Social software functions in many ways and is as divergent in forms, systems, and software packages as it is in the interest and skills of users. However, Mejias (2005) argues that social software serves two purposes. The first is to manage ever-larger sets of social relationships, such that meaningful and functional social relationships can be built and effective communications can be maintained despite the numbers, distances, or time barriers that separate them. Second, social software affords us opportunity to create and support more intimate and authentic relationships between our closest friends, families, and colleagues. It also helps us to build social confidence, and sometimes, new relationships. Ellison, Steinfield, and Lampe (2007) have found that Facebook usage is associated with increased formation of social capital, especially for those with low self-esteem and lower life satisfaction. They also found that both bonding social capital (strengthening relationships with those whom one already has a primary relationship) and bridging social capital (weaker, more extended relationships with others) were associated with increased use of Facebook.

These direct social uses are important, but they are by no means the only ways that social software can provide value to learners. The social net creates an ecology “involving not only technologies but also other people, values, norms and social contexts” (Petrič, 2006, p. 293). This enables a learner to construct knowledge by seeing his or her place in the world, and hence grasping connections not just with other people but also with the world itself.

An obvious benefit that is not addressed by Mejias’s classifications is that social software systems enable learners to create content, find answers to questions, make and receive challenges, and provide opportunities to see the world differently. A less obvious benefit is that social software can be used to aggregate the opinions, beliefs, and discoveries of many people in order to guide us through our learning journeys with little or no direct social interaction at all. Social software is not just social glue but an enabler of the creation, discovery, and presentation of new knowledge.

Other people have many roles to play in the learning process, not just in the construction of factual or procedural knowledge. From an educational perspective, social software can, for instance, enable users to:

• Provide helpful resources

• Help them move into the next zone of proximal development

• Solve problems

• Create more complex artifacts

• Present multiple perspectives and enrich connections

• Model different ways of thinking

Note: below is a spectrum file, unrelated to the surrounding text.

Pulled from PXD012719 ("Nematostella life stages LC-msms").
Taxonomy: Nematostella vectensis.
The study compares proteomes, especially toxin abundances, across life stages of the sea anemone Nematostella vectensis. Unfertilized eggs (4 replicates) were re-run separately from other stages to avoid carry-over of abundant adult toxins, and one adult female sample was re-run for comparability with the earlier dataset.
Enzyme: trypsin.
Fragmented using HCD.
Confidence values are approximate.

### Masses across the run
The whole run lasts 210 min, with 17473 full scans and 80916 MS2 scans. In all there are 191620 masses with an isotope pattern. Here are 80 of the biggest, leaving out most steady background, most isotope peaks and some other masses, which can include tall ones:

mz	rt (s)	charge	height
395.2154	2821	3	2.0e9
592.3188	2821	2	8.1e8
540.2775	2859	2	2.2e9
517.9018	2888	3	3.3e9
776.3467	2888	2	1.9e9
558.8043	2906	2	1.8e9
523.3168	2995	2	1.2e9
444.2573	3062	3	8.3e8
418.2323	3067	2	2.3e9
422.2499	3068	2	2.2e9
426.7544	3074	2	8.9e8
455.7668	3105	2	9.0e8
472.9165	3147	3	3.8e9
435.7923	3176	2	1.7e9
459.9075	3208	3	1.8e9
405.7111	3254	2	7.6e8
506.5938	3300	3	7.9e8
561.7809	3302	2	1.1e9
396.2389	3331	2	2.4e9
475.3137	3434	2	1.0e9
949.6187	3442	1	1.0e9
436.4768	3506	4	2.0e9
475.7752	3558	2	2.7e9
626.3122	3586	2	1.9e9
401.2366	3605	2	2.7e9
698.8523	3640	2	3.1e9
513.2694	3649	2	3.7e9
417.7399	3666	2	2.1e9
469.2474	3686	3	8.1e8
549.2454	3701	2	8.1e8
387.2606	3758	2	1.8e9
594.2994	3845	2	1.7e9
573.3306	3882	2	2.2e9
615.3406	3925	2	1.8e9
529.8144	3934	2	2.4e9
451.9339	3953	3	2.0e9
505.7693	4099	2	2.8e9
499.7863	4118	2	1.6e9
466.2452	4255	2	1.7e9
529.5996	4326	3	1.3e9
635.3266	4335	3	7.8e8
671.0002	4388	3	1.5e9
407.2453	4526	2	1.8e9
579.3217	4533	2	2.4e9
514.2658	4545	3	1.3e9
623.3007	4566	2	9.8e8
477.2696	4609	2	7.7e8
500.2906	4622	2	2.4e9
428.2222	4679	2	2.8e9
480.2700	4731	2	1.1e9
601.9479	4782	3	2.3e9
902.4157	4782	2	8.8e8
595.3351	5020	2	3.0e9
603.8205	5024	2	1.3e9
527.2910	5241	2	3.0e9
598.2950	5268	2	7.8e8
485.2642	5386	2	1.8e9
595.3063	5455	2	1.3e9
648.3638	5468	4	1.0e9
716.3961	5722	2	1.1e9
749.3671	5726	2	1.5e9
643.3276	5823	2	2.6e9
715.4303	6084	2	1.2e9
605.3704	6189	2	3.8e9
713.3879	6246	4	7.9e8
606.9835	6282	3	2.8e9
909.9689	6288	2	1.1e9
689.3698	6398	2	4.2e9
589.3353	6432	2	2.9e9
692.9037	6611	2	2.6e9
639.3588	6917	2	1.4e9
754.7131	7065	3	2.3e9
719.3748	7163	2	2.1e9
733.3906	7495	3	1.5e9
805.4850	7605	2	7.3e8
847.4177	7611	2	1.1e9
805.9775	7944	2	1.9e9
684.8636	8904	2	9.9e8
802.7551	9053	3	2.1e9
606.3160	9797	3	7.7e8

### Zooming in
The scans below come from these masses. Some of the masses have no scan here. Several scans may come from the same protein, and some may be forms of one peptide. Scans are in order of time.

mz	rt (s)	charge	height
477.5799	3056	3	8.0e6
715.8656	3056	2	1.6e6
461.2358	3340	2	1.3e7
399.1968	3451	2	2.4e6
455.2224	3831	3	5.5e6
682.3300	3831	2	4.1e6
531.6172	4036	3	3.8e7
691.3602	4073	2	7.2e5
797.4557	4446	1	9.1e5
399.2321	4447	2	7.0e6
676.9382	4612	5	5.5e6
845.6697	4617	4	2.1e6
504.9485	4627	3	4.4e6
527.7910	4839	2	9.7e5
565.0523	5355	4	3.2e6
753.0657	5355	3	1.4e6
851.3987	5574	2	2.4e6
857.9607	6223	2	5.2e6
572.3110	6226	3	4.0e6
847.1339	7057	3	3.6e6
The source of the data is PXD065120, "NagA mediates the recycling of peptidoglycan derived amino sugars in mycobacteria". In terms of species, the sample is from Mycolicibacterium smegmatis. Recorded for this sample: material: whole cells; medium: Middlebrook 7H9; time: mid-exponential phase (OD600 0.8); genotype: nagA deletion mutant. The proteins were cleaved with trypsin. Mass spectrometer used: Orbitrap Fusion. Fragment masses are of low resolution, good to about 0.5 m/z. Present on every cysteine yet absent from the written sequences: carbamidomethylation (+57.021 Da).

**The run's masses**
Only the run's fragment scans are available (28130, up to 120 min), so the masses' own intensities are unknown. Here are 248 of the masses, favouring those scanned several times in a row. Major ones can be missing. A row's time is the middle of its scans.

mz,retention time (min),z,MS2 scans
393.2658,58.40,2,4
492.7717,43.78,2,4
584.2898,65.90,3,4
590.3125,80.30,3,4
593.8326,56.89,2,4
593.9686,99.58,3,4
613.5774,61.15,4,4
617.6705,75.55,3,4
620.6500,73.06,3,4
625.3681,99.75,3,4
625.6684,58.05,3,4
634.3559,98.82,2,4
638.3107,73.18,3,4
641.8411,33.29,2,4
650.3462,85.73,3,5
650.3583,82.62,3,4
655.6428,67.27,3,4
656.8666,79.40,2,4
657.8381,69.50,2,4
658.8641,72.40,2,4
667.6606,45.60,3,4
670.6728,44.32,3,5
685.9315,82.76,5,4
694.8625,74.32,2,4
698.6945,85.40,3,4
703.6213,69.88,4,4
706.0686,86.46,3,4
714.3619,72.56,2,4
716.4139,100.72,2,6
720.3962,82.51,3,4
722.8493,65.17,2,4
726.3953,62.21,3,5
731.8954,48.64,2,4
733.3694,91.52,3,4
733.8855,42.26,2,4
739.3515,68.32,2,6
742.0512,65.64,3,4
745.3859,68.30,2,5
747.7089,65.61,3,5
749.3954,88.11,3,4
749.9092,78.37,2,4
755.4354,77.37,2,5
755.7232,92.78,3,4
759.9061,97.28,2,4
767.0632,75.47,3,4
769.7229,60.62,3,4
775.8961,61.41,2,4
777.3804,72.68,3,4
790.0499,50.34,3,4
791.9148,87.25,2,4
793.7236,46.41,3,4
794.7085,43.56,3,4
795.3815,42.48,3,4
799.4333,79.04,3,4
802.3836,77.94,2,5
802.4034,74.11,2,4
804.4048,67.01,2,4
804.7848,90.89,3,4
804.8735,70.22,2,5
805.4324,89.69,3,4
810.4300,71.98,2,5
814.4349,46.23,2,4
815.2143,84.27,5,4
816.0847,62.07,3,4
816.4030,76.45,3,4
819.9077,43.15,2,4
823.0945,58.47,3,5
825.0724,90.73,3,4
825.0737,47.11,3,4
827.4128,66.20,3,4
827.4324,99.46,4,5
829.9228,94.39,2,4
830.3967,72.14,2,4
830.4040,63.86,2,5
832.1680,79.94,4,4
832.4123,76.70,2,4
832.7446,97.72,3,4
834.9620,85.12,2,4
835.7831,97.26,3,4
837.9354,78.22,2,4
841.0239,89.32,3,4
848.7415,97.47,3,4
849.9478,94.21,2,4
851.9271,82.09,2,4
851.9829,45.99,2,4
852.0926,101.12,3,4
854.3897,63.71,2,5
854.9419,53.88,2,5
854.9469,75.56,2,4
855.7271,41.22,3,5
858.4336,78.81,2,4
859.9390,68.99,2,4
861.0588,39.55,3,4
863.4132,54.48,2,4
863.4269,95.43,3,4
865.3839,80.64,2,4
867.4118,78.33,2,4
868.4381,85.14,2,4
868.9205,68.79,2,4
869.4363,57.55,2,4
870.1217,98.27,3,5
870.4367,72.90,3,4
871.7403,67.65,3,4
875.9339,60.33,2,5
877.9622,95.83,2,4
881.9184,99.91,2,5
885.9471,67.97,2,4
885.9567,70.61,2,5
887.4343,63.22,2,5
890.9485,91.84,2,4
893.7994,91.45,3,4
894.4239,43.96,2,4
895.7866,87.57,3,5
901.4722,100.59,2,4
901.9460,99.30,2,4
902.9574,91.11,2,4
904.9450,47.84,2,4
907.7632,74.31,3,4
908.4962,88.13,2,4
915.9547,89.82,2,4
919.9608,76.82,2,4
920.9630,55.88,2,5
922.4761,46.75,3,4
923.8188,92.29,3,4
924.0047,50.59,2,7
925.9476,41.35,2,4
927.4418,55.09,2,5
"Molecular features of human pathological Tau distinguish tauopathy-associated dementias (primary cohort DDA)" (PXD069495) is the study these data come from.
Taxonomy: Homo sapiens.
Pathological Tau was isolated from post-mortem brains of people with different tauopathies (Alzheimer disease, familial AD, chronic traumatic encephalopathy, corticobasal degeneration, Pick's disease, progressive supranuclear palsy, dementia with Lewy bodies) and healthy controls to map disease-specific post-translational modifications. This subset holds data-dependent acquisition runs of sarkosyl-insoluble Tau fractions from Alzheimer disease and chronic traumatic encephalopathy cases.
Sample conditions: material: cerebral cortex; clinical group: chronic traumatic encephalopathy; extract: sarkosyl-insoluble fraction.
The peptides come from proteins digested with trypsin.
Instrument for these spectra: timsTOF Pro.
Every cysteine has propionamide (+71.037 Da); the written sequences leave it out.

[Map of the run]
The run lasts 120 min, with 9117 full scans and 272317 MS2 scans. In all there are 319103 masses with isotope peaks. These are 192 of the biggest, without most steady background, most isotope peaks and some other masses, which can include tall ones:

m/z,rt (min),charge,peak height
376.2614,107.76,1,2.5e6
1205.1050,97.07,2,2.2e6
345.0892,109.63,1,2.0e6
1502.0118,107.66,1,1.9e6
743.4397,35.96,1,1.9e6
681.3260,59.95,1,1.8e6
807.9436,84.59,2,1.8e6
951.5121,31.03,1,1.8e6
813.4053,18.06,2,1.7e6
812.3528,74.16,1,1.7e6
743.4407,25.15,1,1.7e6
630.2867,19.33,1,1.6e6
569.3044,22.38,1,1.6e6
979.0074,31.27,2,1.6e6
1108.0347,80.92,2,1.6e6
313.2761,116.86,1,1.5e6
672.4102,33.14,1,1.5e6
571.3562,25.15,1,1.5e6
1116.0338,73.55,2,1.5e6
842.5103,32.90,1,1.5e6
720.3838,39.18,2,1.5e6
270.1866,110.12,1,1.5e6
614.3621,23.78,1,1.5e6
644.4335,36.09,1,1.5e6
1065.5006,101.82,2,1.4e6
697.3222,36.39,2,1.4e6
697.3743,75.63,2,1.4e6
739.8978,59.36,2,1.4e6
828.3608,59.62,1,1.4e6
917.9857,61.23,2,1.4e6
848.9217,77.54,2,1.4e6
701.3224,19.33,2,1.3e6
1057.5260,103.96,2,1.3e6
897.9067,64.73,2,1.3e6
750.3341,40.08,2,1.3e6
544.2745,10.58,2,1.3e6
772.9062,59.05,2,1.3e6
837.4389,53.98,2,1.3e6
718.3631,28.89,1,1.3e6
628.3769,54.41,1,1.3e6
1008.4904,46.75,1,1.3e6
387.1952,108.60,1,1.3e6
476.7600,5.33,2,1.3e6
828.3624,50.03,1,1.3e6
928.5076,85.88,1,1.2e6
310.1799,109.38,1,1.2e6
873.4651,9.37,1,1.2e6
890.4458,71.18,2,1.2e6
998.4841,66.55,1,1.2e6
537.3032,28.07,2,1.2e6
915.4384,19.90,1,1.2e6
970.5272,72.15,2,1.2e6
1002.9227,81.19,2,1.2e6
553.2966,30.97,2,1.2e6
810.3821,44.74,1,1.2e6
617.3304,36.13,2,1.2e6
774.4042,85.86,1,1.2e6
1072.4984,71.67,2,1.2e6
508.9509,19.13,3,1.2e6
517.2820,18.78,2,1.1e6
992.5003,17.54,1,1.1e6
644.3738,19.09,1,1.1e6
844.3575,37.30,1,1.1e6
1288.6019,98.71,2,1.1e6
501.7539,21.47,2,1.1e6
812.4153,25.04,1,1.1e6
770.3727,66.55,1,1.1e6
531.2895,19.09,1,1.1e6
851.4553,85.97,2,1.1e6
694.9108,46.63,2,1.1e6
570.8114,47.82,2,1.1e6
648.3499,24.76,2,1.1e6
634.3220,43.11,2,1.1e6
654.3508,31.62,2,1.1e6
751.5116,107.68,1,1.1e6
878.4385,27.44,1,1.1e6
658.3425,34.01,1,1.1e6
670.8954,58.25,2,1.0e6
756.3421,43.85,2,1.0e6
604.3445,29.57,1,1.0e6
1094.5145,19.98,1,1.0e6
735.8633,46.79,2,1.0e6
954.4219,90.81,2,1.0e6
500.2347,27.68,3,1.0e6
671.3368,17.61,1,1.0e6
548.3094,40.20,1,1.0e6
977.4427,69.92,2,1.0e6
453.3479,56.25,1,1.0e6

• Explore ethical problems

• Learn to work with others

• Connect ideas from different perspectives and fill in gaps to connect existing ideas.

We have already seen that there are many different forms of social software, which are becoming ubiquitous. However, though any exchange of information may instigate or enable learning, not all social software is suited to every learning task. In table 1.2 we present a few of the more obvious ways that social software can benefit the learner. Some of these functions overlap, and many of the same tools can be used for different purposes. The intention here is to give a sense of the range of ways that social software can support or enable learning to occur.

Table 1.2 Functions of educational social software.

Function

Education Use

Example

Connecting learners

User profiles indicate interests, locations, and courses learners are enrolled in and have completed, and other demographic data allow them to connect with one another.

Facebook or Elgg profile

Building and sustaining social capital

Allows learners to gain confidence and connections that are of use in learning.

Facebook, Twitter, LinkedIn, Academia.edu, CiteSeer

Enabling discussion

Allows learners to share reviews, insights, and questions related to course content, and to teach one another, hence learning and connecting in the process.

Moodle Forum, Elgg group discussions, Usenet News

Discovering knowledge and recommendations

Allows users to share and glean recommendations from others about articles, resources, images, video, or other digital resources.

Google Search, Amazon Recommends, eBay reputations, Slashdot Karma, Amazon bookshelf, CiteULike

Meeting support

Allows groups to meet, coordinate, and document face-to-face and online synchronous meetings, hence strengthening group processes and building learning communities more effectively.

MeetUp, Doodle, Outlook

Collaborative editing

Allows groups and networks to collaboratively author, annotate, and revise documents as part of the learning process.

Google Docs, wikis, Sharepoint, Etherpad

Collaborative resource evaluation

Allows learners to evaluate a resource and display collective results, hence giving them metacognitive skills (for the one rating), and helping others to learn through the results of those ratings.

CoFIND, SurveyShare

Simulated environments

Supports informal and structured synchronous interactions with avatar gesture enhancements, enabling learning in simulated spaces that may be expensive, dangerous, or impossible to access in real life, or to simulate social encounters in a safe and non-threatening manner.